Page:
Bilateral Trade: Africa Makes Major Inroads Into Chinese Market
The continent invested over 15 billion US dollars in China in various sectors by 2014.
China-Africa cooperation has witnessed investment on both sides. Africa invested over 15 billion US dollars in China by 2014, most of which were in machinery, pharmaceuticals, and high-tech ventures like electronics, according to a report by ChinaDaily last week. Before now, Africa mainly exported natural resources to China, although they still play an important role in China’s imports from the continent.
“Resources and minerals imported from Africa remain our mainstay,” Jiang Wei, Director General of Western Asian and African Affairs in China’s Ministry of Commerce, recently told the press in Beijing. By end of 2015, crude oil, iron ore, diamonds, and agricultural products, accounted for 56.5 per cent of Chinese imports from Africa. Copper is another African export to China.
Since the Forum on China-Africa Cooperation, FOCAC was set up in 2000 to serve as a high-level economic diplomacy platform between China and Africa, trade exchanges have been dramatic, the report noted. “For every 100-dollar worth of products Africa exported at the start of FOCAC in 2000, around 3 dollars of them were sold to China. Fifteen years after the establishment of FOCAC, that figure had risen to 24 dollars in 2015,” Jiang said.
Furthermore, China-Africa trade volume was 1 billion US dollars in 1980, but rose to 10 billion US dollars at the beginning of FOCAC in 2000. A decade later, China surpassed the United States as Africa’s top trade partner with a total volume of 114 billion US dollars. By end of 2014, China-Africa trade had surpassed 200 billion US dollars. On the other hand, China’s total investment stock in Africa is currently about 120 billion US dollars, with over 3,100 Africa-based enterprises.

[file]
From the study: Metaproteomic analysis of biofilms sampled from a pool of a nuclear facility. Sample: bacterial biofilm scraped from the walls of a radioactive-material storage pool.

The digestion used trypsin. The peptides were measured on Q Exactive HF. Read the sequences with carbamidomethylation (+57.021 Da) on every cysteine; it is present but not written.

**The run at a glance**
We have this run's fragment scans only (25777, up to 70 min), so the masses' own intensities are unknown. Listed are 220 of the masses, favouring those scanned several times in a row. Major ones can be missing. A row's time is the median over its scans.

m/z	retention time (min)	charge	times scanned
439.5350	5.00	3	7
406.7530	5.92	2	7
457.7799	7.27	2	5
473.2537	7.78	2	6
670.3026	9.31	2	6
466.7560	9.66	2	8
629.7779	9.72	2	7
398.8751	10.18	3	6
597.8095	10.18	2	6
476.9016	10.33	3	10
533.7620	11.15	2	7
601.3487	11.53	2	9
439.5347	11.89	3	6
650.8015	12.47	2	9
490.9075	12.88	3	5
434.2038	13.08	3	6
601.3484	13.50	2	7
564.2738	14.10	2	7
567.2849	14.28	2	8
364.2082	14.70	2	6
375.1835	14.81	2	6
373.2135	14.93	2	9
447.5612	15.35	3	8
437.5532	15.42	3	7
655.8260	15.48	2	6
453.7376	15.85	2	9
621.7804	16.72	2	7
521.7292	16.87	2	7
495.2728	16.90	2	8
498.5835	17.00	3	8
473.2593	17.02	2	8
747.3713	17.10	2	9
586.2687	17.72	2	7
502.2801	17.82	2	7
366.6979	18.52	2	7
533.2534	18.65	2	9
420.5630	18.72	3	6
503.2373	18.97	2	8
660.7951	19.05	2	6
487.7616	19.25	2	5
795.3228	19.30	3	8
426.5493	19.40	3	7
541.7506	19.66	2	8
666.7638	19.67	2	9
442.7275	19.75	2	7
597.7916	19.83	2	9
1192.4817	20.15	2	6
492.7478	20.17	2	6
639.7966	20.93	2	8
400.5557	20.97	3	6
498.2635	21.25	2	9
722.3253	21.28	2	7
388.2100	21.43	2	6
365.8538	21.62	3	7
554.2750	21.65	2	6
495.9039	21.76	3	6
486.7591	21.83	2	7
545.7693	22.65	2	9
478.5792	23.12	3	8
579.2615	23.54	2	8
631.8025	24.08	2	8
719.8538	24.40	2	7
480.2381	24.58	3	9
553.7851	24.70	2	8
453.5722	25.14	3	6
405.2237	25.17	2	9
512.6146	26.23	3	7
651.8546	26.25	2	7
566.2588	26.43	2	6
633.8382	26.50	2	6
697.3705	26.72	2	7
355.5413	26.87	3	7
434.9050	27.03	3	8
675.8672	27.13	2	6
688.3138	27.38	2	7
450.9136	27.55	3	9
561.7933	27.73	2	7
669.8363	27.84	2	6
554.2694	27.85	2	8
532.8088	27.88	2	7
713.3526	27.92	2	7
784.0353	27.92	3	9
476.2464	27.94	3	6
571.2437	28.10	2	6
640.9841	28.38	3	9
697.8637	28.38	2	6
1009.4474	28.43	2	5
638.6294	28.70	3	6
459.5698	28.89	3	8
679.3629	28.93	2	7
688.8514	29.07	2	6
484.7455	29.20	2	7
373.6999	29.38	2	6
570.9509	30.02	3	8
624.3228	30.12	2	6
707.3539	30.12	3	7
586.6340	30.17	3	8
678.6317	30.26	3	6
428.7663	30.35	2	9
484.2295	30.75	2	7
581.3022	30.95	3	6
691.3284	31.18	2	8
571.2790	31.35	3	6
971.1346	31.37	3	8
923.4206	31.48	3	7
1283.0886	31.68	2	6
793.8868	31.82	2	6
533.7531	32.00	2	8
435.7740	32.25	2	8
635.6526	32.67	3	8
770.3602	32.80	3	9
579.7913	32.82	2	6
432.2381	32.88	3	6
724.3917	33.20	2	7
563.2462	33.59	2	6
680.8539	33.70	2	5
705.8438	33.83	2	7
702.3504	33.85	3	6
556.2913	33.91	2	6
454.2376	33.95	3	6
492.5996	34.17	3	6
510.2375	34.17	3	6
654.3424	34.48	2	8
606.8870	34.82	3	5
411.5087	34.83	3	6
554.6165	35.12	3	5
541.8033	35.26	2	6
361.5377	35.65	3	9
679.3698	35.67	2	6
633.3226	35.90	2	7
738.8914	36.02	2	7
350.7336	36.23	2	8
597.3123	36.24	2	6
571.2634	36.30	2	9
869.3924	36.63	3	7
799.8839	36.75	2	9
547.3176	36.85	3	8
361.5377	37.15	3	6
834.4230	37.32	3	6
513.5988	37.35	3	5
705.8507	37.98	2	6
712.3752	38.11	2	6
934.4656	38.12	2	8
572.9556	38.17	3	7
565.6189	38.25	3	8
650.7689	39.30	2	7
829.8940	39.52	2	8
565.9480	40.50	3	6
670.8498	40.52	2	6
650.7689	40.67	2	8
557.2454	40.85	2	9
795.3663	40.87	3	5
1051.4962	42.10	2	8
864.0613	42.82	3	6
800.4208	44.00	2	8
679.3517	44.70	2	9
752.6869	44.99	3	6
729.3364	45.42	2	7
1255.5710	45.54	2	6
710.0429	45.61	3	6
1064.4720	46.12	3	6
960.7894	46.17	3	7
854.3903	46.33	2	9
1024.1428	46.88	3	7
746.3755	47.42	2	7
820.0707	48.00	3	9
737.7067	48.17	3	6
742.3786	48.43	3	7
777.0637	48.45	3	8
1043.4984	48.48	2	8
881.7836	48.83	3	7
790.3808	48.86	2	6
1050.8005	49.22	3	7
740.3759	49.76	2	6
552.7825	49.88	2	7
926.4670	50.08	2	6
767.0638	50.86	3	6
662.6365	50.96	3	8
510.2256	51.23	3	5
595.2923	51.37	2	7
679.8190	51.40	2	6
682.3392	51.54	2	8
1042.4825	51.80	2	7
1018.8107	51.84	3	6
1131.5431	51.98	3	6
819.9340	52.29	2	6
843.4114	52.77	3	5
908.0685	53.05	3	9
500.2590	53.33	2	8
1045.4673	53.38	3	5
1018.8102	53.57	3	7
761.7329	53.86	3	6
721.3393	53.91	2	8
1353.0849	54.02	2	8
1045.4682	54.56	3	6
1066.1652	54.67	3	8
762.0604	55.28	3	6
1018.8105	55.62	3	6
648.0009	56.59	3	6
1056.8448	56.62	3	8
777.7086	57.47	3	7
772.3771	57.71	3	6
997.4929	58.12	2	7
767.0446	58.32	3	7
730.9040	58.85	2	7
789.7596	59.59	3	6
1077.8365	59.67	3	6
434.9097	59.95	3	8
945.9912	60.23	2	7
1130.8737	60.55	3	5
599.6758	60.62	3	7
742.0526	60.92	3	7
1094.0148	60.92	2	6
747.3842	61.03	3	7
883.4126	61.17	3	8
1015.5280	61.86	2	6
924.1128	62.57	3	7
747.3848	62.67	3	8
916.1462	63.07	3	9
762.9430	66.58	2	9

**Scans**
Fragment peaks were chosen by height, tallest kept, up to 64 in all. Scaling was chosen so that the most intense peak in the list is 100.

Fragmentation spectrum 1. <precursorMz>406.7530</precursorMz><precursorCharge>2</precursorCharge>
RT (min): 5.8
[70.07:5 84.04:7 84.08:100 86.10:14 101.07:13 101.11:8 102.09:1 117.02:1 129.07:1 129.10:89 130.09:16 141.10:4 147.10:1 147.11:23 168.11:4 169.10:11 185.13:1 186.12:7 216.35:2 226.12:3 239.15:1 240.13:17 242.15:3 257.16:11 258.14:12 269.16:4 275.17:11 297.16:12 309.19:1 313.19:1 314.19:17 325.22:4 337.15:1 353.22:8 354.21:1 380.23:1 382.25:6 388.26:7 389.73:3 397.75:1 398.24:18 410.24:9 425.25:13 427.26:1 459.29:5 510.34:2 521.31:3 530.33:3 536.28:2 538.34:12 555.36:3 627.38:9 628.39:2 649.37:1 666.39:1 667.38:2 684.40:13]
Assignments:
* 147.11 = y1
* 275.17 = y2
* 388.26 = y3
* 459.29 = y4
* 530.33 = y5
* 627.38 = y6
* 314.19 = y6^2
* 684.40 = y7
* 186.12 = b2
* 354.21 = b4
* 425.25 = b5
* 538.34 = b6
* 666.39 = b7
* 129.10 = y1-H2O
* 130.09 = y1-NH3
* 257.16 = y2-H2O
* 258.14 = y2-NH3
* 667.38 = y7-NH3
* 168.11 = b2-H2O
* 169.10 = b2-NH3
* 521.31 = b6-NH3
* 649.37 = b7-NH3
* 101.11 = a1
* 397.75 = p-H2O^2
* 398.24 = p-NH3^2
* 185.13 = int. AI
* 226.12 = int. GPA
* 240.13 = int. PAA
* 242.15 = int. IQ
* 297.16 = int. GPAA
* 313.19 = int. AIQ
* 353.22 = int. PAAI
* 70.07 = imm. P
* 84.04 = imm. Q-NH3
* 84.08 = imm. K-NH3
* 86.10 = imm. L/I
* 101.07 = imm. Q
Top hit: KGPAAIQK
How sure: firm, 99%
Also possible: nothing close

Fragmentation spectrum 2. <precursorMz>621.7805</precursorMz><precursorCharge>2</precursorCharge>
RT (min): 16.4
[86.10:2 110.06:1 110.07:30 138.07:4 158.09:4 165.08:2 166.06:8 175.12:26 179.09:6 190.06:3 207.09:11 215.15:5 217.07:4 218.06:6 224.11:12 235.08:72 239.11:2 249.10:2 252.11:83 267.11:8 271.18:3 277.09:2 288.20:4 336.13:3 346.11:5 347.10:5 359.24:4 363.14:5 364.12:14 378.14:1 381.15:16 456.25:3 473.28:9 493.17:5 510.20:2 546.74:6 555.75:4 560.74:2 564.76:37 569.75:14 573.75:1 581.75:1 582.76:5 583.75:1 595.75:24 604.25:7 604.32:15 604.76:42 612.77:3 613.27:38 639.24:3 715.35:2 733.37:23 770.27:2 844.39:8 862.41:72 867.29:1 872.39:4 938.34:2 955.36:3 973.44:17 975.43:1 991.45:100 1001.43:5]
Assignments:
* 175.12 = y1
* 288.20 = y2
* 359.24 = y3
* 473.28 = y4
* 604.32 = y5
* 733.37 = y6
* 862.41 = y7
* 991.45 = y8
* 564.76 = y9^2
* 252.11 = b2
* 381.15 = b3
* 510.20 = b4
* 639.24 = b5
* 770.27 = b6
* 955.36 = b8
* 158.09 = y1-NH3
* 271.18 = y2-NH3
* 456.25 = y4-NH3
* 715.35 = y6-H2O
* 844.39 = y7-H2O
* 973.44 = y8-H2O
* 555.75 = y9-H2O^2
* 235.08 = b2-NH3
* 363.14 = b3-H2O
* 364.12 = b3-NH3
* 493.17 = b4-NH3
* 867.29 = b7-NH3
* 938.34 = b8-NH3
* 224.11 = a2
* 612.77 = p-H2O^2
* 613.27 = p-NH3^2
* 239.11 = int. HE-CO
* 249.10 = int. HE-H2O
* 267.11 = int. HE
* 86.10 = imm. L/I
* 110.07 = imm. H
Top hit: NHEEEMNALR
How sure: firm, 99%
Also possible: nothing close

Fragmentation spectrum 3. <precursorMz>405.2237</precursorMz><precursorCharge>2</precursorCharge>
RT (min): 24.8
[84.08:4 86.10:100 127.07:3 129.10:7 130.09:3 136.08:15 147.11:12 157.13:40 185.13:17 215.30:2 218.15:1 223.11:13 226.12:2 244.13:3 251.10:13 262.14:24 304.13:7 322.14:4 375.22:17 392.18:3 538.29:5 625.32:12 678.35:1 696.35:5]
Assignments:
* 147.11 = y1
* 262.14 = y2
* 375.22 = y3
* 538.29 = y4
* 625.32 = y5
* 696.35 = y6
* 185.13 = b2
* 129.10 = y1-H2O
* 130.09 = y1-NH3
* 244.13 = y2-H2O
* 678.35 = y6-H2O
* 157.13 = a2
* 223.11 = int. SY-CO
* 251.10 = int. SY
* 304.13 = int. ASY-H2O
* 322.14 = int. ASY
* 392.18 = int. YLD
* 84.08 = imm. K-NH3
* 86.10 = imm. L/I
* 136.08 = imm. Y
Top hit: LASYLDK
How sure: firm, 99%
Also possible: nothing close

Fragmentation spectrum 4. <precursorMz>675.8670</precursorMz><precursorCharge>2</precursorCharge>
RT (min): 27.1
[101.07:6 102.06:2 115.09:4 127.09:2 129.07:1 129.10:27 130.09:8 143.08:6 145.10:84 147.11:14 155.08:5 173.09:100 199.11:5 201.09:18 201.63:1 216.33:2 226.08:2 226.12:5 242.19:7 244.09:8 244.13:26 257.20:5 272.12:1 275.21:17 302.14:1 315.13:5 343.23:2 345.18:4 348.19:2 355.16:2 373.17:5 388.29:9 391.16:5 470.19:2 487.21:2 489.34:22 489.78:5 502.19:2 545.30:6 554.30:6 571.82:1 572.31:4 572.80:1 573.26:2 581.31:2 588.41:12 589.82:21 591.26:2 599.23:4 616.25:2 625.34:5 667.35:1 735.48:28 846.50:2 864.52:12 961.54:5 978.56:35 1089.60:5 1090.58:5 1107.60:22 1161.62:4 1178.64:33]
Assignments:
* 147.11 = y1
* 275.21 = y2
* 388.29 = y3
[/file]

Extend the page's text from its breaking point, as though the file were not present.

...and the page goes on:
“We need to develop agriculture and industry. When they go together, we can achieve sustainable development. We encourage Chinese companies to process raw materials in their host countries in order to add value,” Jiang Wei pointed out.
He said some African countries have made advances like reducing dues on imports of daily products. “I am confident that Africa in future will export more to China and other countries,” he said.
In its opening up policy, China is keen on shifting its labour-intensive industries to Africa. This is to be followed by export of China’s excess capacity to support African infrastructure projects and capacity-building through technical assistance, vocational training, and fellowship programmes.